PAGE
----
> API to ensure identical program behavior regardless of the return value (it
> is purely an optimization for CoW implementations).
> On Sat, Jan 9, 2016 at 11:01 PM, Michel Fortin via swift-evolution
> <swift-evolution at swift.org> wrote:
> > All that's good in theory, but there is a major detail that needs
> addressing. Memory allocation breaks the guaranties of a "strongly pure"
> function. For instance, if you return a newly allocated object, or a struct
> with a pointer to an object, the object is going to be a different one
> every time. That object is mutable memory, and returning a different chunk
> of mutable memory is quite different in semantics from returning the same
> one. If you want strong purity guaranties when returning objects (and thus
> be able to optimize by reusing the result from a previous call), there
> needs to be a way to return objects that have a language-enforced guaranty
> of immutability... same for structs that can have a pointer to an object or
> other memory. Without immutability guaranties, `@pure` has almost no
> optimization value.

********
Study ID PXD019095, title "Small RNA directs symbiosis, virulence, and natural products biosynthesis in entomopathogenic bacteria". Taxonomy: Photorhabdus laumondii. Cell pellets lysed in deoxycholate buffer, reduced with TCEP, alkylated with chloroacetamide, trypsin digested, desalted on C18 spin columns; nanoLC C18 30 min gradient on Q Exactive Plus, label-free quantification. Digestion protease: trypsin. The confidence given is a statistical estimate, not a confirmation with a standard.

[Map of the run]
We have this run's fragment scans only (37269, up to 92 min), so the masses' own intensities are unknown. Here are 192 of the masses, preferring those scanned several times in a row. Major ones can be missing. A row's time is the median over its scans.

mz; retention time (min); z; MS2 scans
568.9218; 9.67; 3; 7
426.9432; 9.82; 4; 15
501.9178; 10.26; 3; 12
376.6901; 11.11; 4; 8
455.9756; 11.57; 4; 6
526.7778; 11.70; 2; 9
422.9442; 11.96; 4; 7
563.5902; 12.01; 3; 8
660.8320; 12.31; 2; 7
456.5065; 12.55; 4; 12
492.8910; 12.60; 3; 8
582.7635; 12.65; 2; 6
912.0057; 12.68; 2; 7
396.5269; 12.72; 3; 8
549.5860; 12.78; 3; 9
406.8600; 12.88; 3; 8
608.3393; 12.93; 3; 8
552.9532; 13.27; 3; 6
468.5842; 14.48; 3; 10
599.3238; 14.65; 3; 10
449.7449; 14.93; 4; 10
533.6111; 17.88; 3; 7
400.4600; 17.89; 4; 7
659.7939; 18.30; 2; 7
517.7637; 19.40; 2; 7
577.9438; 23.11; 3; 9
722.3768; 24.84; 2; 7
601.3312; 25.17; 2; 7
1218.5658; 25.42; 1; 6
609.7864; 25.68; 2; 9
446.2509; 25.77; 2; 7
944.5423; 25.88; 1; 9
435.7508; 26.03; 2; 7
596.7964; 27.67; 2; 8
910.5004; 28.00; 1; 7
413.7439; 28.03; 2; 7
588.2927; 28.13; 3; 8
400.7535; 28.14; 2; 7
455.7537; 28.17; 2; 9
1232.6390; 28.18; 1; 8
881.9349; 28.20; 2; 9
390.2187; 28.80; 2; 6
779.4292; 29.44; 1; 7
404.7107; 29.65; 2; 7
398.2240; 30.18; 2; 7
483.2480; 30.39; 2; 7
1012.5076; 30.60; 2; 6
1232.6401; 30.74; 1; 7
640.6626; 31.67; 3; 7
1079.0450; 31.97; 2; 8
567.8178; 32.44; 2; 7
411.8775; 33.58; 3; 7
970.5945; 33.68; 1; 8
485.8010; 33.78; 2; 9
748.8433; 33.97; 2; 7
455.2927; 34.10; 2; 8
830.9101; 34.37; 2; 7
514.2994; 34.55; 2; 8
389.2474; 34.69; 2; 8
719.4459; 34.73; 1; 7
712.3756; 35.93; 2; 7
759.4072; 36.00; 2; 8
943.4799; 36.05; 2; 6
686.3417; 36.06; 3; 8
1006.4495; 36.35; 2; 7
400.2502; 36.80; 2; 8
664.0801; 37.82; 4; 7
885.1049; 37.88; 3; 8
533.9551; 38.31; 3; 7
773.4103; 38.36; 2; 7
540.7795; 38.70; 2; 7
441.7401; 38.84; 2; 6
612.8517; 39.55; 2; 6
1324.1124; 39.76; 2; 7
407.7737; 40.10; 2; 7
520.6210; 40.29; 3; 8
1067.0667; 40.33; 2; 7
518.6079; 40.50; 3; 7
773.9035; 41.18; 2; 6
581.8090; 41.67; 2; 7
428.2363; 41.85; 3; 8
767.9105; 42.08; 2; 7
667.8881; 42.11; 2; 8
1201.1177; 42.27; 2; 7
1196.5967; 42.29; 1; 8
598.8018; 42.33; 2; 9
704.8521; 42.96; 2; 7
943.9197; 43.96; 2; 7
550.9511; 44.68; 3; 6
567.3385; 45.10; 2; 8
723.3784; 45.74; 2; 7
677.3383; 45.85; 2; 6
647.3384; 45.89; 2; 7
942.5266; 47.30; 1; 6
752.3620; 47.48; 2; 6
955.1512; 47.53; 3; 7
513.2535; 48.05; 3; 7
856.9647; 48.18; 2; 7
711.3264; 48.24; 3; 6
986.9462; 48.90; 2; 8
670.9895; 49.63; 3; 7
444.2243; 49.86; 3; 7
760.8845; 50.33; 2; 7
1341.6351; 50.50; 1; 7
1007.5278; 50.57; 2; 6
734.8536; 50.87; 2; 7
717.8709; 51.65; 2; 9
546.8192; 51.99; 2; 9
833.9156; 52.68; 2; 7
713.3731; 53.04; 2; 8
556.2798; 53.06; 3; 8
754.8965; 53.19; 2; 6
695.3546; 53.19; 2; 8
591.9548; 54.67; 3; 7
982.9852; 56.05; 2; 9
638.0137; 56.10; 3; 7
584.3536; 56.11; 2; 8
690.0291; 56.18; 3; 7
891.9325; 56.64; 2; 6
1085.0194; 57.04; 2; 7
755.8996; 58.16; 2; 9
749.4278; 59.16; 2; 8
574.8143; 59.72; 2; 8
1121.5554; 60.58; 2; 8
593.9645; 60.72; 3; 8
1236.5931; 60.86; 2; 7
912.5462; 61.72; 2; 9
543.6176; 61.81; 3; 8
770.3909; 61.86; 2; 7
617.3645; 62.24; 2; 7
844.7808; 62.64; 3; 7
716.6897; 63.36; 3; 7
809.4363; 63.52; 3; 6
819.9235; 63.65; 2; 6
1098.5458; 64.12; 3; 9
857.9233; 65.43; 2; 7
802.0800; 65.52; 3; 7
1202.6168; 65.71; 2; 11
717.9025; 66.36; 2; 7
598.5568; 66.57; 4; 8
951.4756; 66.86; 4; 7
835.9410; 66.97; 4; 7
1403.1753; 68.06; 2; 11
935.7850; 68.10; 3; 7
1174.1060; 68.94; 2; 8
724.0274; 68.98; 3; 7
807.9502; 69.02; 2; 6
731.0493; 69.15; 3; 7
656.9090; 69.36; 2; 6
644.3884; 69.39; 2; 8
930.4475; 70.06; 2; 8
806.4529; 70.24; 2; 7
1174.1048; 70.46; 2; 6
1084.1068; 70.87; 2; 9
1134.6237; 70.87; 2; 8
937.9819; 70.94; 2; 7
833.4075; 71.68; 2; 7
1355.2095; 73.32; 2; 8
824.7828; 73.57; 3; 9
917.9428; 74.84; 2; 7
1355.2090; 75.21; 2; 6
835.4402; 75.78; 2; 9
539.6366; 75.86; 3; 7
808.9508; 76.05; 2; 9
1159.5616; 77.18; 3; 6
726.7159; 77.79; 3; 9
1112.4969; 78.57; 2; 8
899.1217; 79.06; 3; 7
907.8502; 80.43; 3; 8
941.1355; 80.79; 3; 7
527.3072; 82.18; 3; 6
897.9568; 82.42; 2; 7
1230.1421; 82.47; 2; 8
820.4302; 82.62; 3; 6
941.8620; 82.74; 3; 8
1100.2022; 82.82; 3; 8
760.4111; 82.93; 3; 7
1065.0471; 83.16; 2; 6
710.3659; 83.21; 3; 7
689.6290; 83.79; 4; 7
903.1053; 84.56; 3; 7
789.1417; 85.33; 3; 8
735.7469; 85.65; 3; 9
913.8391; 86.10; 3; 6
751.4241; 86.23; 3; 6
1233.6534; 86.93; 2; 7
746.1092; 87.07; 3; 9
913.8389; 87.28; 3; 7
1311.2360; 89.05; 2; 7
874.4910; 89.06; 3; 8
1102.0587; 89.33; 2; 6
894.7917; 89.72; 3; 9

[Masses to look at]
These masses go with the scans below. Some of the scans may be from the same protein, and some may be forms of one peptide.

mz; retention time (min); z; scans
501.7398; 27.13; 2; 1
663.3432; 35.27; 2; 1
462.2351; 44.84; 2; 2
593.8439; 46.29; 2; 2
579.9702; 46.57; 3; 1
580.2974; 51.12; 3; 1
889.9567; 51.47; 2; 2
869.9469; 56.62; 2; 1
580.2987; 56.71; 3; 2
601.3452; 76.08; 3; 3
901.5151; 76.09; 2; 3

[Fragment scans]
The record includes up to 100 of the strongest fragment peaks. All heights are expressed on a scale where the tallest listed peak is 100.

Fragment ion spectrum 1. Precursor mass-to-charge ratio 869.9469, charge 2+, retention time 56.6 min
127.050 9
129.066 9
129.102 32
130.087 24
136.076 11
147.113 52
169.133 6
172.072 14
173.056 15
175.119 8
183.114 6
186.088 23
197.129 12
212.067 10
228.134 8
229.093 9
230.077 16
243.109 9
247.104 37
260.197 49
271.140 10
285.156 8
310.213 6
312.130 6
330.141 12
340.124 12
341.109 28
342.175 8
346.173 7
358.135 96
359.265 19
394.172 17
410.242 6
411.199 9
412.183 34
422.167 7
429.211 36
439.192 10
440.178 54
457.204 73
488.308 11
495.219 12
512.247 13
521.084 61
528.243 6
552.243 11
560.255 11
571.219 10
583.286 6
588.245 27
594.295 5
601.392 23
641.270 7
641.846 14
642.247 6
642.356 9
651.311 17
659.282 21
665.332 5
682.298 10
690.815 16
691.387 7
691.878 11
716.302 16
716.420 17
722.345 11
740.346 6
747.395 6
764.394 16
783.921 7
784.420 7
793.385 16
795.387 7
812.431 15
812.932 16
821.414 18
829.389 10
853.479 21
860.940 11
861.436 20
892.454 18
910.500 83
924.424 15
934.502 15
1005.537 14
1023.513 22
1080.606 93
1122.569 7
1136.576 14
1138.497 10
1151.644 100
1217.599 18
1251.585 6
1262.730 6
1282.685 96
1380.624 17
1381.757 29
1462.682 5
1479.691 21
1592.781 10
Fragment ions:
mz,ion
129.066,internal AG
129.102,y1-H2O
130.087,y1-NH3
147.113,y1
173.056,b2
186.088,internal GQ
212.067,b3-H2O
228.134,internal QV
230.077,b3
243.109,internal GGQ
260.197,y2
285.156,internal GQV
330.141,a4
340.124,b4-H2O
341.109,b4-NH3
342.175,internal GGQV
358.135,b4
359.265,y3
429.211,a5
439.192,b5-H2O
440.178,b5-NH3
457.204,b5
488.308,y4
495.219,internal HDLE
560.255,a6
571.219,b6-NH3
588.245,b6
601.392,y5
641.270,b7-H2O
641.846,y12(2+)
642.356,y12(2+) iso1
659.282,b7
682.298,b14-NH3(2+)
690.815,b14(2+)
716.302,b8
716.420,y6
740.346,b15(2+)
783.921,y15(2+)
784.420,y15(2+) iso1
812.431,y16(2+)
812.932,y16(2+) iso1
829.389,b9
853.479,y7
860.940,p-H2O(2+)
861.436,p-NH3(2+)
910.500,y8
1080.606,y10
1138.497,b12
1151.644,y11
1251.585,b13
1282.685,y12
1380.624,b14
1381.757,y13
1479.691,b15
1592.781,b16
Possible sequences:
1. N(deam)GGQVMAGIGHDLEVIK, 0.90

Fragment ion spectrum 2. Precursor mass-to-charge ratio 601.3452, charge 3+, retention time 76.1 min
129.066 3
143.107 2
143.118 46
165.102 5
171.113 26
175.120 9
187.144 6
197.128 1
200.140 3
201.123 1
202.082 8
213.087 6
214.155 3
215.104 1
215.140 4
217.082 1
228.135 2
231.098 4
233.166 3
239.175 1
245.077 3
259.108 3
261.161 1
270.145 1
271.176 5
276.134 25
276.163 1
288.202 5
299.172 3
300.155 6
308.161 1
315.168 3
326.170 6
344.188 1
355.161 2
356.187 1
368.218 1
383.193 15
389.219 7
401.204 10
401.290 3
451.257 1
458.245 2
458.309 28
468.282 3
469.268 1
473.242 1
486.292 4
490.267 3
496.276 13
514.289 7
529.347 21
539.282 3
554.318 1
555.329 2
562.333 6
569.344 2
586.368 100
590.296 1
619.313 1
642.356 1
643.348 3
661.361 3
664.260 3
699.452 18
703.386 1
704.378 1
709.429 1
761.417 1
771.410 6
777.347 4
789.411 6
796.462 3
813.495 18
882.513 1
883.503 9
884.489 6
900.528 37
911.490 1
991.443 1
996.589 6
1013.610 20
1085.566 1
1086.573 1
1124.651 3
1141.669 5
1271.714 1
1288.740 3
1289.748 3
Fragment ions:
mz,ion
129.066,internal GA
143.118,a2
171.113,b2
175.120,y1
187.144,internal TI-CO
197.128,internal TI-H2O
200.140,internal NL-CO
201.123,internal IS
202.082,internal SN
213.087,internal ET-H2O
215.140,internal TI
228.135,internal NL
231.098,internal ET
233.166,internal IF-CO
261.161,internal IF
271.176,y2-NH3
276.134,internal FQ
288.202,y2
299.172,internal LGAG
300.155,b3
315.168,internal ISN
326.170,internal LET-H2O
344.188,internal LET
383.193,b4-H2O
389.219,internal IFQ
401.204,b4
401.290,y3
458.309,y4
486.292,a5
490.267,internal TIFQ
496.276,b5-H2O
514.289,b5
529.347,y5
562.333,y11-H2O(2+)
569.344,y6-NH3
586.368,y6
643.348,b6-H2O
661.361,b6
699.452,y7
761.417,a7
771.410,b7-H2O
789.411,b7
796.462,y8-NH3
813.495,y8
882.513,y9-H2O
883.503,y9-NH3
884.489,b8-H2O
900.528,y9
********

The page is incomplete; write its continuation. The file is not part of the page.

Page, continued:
> I think broader support for immutability requires a separate proposal. I
> will say that we would like to optimize around calls that allocate objects
> but are otherwise @pure (they can't be marked @pure because they are not
> idempotent). We can probably get a lot of mileage out of marking them
> @noglobals. If we need to do better, we could introduce a @pure_with_alloc
> sort of attribute later.
> On Sat, Jan 9, 2016 at 9:29 PM, Dmitri Gribenko <gribozavr at gmail.com>
> wrote:
> > I'm concerned that with this definition we won't be able to mark many
> APIs
> > as pure, even though they actually are pure.  The issue is that this
> > definition disallows local mutation.  Consider CollectionType.sort() --
> the
> > way it is implemented is that it first copies the collection into an
> array,
> > and then sorts that array in-place.  sortInPlace() isn't pure, but
> because
> > the mutation happens on local state, the whole operation is pure.
> Array<T>.sortInPlace() should definitely be considered @pure. Of course,